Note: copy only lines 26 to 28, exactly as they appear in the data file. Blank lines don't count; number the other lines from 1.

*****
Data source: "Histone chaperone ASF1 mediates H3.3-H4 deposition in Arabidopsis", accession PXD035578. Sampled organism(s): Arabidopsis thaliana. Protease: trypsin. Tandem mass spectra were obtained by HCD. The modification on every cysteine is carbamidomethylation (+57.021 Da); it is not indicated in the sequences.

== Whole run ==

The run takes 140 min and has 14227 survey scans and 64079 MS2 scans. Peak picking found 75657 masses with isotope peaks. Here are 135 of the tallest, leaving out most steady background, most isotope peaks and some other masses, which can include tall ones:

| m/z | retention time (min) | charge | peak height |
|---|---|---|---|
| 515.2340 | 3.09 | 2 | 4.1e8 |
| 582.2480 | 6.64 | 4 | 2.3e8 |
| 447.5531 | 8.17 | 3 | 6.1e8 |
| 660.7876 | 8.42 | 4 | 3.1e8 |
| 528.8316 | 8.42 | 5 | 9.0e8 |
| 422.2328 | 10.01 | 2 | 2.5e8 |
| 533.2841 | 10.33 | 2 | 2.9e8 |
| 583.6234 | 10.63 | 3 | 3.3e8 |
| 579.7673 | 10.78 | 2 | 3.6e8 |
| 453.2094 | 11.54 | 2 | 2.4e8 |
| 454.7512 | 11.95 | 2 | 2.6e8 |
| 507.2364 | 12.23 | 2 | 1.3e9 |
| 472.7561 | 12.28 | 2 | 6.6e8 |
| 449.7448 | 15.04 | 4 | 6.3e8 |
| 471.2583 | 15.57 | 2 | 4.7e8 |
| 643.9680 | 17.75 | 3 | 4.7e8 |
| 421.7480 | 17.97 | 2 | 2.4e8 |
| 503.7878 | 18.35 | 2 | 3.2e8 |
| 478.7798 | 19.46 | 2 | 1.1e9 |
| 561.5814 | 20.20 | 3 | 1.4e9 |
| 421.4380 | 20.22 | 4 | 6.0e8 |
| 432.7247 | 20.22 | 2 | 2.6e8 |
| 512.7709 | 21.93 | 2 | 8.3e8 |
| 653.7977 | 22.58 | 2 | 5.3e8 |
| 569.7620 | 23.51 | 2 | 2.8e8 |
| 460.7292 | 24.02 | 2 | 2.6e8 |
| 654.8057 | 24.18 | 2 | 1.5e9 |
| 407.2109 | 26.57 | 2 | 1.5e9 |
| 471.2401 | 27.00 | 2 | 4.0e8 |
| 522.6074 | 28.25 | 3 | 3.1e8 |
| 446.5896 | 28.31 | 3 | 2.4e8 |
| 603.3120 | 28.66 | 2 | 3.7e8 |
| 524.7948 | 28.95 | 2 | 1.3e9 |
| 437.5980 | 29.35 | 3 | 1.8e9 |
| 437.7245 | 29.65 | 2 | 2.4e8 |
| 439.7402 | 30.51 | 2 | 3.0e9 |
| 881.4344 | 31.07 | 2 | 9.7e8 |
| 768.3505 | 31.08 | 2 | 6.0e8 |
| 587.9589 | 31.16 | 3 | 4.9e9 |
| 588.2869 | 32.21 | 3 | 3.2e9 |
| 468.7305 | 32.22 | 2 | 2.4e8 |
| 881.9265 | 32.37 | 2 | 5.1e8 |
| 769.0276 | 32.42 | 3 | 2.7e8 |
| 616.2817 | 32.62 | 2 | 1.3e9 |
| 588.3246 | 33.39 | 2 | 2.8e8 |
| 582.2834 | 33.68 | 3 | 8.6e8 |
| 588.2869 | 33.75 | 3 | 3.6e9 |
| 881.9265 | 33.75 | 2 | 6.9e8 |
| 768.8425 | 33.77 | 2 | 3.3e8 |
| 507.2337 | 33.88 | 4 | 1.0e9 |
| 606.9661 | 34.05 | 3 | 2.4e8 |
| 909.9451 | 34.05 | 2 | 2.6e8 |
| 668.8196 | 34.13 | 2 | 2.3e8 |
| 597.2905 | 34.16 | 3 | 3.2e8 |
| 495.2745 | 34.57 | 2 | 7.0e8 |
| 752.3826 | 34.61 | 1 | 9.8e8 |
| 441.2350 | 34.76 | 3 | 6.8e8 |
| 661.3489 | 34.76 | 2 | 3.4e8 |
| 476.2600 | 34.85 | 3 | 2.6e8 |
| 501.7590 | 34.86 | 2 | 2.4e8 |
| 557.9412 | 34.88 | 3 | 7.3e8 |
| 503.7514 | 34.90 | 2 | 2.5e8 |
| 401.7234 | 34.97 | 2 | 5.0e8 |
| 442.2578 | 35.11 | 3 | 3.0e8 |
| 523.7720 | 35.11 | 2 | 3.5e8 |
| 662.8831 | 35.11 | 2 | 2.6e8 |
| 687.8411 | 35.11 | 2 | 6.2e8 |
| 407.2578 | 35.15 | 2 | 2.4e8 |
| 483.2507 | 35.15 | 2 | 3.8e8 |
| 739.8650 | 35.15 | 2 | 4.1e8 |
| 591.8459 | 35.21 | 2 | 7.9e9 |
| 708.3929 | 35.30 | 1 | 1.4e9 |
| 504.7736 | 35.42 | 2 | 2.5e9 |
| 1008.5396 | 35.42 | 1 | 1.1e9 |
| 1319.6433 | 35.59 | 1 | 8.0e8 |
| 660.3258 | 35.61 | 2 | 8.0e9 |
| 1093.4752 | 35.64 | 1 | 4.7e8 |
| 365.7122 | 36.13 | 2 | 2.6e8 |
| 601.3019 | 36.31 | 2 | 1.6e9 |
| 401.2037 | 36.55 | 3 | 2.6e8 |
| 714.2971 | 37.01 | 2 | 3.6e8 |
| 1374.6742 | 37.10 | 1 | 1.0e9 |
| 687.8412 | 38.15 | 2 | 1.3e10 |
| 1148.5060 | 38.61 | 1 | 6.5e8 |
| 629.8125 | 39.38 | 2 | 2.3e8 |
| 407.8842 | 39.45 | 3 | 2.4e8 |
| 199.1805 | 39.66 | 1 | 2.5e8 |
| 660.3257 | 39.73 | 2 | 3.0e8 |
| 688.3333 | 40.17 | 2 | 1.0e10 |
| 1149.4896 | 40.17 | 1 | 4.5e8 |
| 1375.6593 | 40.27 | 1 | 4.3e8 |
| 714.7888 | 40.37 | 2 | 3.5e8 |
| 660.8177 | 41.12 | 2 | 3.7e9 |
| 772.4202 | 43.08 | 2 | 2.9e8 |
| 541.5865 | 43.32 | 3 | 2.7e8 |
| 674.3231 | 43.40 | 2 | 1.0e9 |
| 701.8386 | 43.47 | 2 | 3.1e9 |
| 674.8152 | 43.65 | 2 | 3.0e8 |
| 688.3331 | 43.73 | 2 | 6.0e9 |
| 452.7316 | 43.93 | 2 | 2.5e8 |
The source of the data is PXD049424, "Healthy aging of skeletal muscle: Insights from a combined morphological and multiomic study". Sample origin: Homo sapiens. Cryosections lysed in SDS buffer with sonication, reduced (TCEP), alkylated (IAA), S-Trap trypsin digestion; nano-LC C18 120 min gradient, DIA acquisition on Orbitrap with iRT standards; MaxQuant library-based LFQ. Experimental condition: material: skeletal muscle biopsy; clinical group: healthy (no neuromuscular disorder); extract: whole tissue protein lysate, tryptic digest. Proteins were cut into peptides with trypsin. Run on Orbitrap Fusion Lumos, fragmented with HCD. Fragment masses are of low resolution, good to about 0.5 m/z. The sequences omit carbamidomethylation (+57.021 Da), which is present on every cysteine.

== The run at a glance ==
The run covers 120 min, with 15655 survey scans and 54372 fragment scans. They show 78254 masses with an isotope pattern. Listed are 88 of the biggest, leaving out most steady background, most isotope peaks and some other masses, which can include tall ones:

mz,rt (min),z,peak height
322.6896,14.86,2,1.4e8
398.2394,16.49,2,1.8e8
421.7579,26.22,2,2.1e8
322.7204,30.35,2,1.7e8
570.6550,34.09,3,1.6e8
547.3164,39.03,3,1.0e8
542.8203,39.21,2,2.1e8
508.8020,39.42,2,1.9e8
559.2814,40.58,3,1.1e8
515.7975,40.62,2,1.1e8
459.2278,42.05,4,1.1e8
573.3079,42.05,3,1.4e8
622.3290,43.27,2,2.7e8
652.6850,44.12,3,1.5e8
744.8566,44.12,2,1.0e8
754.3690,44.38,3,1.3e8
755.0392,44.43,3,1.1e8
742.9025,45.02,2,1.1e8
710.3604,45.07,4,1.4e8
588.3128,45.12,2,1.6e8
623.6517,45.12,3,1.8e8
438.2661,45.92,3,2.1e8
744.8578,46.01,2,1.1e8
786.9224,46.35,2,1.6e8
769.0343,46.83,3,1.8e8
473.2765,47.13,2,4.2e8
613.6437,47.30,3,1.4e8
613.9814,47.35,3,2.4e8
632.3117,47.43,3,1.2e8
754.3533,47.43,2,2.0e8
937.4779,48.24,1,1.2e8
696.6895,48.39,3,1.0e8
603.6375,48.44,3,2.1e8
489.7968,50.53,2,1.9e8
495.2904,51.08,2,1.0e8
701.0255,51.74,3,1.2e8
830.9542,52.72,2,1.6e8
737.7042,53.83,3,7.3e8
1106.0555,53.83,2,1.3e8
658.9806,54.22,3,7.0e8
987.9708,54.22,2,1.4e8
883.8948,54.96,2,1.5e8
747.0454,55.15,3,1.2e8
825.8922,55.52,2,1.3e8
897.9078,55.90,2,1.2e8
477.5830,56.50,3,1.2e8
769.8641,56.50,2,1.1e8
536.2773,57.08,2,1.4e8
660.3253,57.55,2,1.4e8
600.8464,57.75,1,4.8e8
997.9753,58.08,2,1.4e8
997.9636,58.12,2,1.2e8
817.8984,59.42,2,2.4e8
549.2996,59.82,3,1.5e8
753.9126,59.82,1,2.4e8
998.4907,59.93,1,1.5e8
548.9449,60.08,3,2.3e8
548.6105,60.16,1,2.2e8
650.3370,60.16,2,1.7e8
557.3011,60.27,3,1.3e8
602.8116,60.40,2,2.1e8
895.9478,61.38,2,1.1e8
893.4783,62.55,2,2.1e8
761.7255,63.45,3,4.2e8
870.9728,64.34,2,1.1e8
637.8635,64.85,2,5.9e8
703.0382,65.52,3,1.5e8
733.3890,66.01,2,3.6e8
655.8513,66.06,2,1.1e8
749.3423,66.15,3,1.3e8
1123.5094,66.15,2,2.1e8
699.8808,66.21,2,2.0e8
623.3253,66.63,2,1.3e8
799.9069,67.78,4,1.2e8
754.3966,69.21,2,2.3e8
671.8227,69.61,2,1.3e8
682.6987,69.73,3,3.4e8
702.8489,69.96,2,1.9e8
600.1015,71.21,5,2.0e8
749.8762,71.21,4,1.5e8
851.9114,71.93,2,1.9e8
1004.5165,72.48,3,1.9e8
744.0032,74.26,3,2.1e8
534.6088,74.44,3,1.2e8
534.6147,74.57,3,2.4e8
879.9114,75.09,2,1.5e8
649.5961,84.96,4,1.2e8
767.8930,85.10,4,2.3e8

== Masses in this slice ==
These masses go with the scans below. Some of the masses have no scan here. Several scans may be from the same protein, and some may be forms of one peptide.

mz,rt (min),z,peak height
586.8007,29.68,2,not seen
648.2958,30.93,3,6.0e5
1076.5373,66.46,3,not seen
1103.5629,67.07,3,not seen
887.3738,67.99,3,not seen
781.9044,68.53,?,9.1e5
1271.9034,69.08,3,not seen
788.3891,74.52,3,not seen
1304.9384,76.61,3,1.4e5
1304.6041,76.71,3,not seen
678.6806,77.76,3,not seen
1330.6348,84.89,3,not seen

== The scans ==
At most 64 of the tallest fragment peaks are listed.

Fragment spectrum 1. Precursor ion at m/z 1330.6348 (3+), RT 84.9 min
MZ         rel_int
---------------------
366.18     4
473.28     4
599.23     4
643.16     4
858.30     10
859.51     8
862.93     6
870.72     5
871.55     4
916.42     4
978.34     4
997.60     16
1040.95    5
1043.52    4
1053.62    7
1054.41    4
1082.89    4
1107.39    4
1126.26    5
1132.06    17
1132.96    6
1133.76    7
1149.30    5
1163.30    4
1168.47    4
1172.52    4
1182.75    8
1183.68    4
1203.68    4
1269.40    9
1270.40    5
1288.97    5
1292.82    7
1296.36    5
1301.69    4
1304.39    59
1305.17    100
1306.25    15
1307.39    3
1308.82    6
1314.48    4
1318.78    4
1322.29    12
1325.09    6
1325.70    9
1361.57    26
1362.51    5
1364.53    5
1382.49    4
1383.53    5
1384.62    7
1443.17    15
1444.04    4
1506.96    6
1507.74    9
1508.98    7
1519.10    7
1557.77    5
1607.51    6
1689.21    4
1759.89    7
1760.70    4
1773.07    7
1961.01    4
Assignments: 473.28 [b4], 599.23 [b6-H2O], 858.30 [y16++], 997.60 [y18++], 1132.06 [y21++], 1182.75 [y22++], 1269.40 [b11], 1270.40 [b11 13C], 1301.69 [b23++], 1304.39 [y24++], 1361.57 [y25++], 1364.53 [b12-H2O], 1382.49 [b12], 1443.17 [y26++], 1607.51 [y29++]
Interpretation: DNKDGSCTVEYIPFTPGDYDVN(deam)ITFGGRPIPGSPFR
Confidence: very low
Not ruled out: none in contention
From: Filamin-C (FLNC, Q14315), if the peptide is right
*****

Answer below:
| 421.4380 | 20.22 | 4 | 6.0e8 |
| 432.7247 | 20.22 | 2 | 2.6e8 |
| 512.7709 | 21.93 | 2 | 8.3e8 |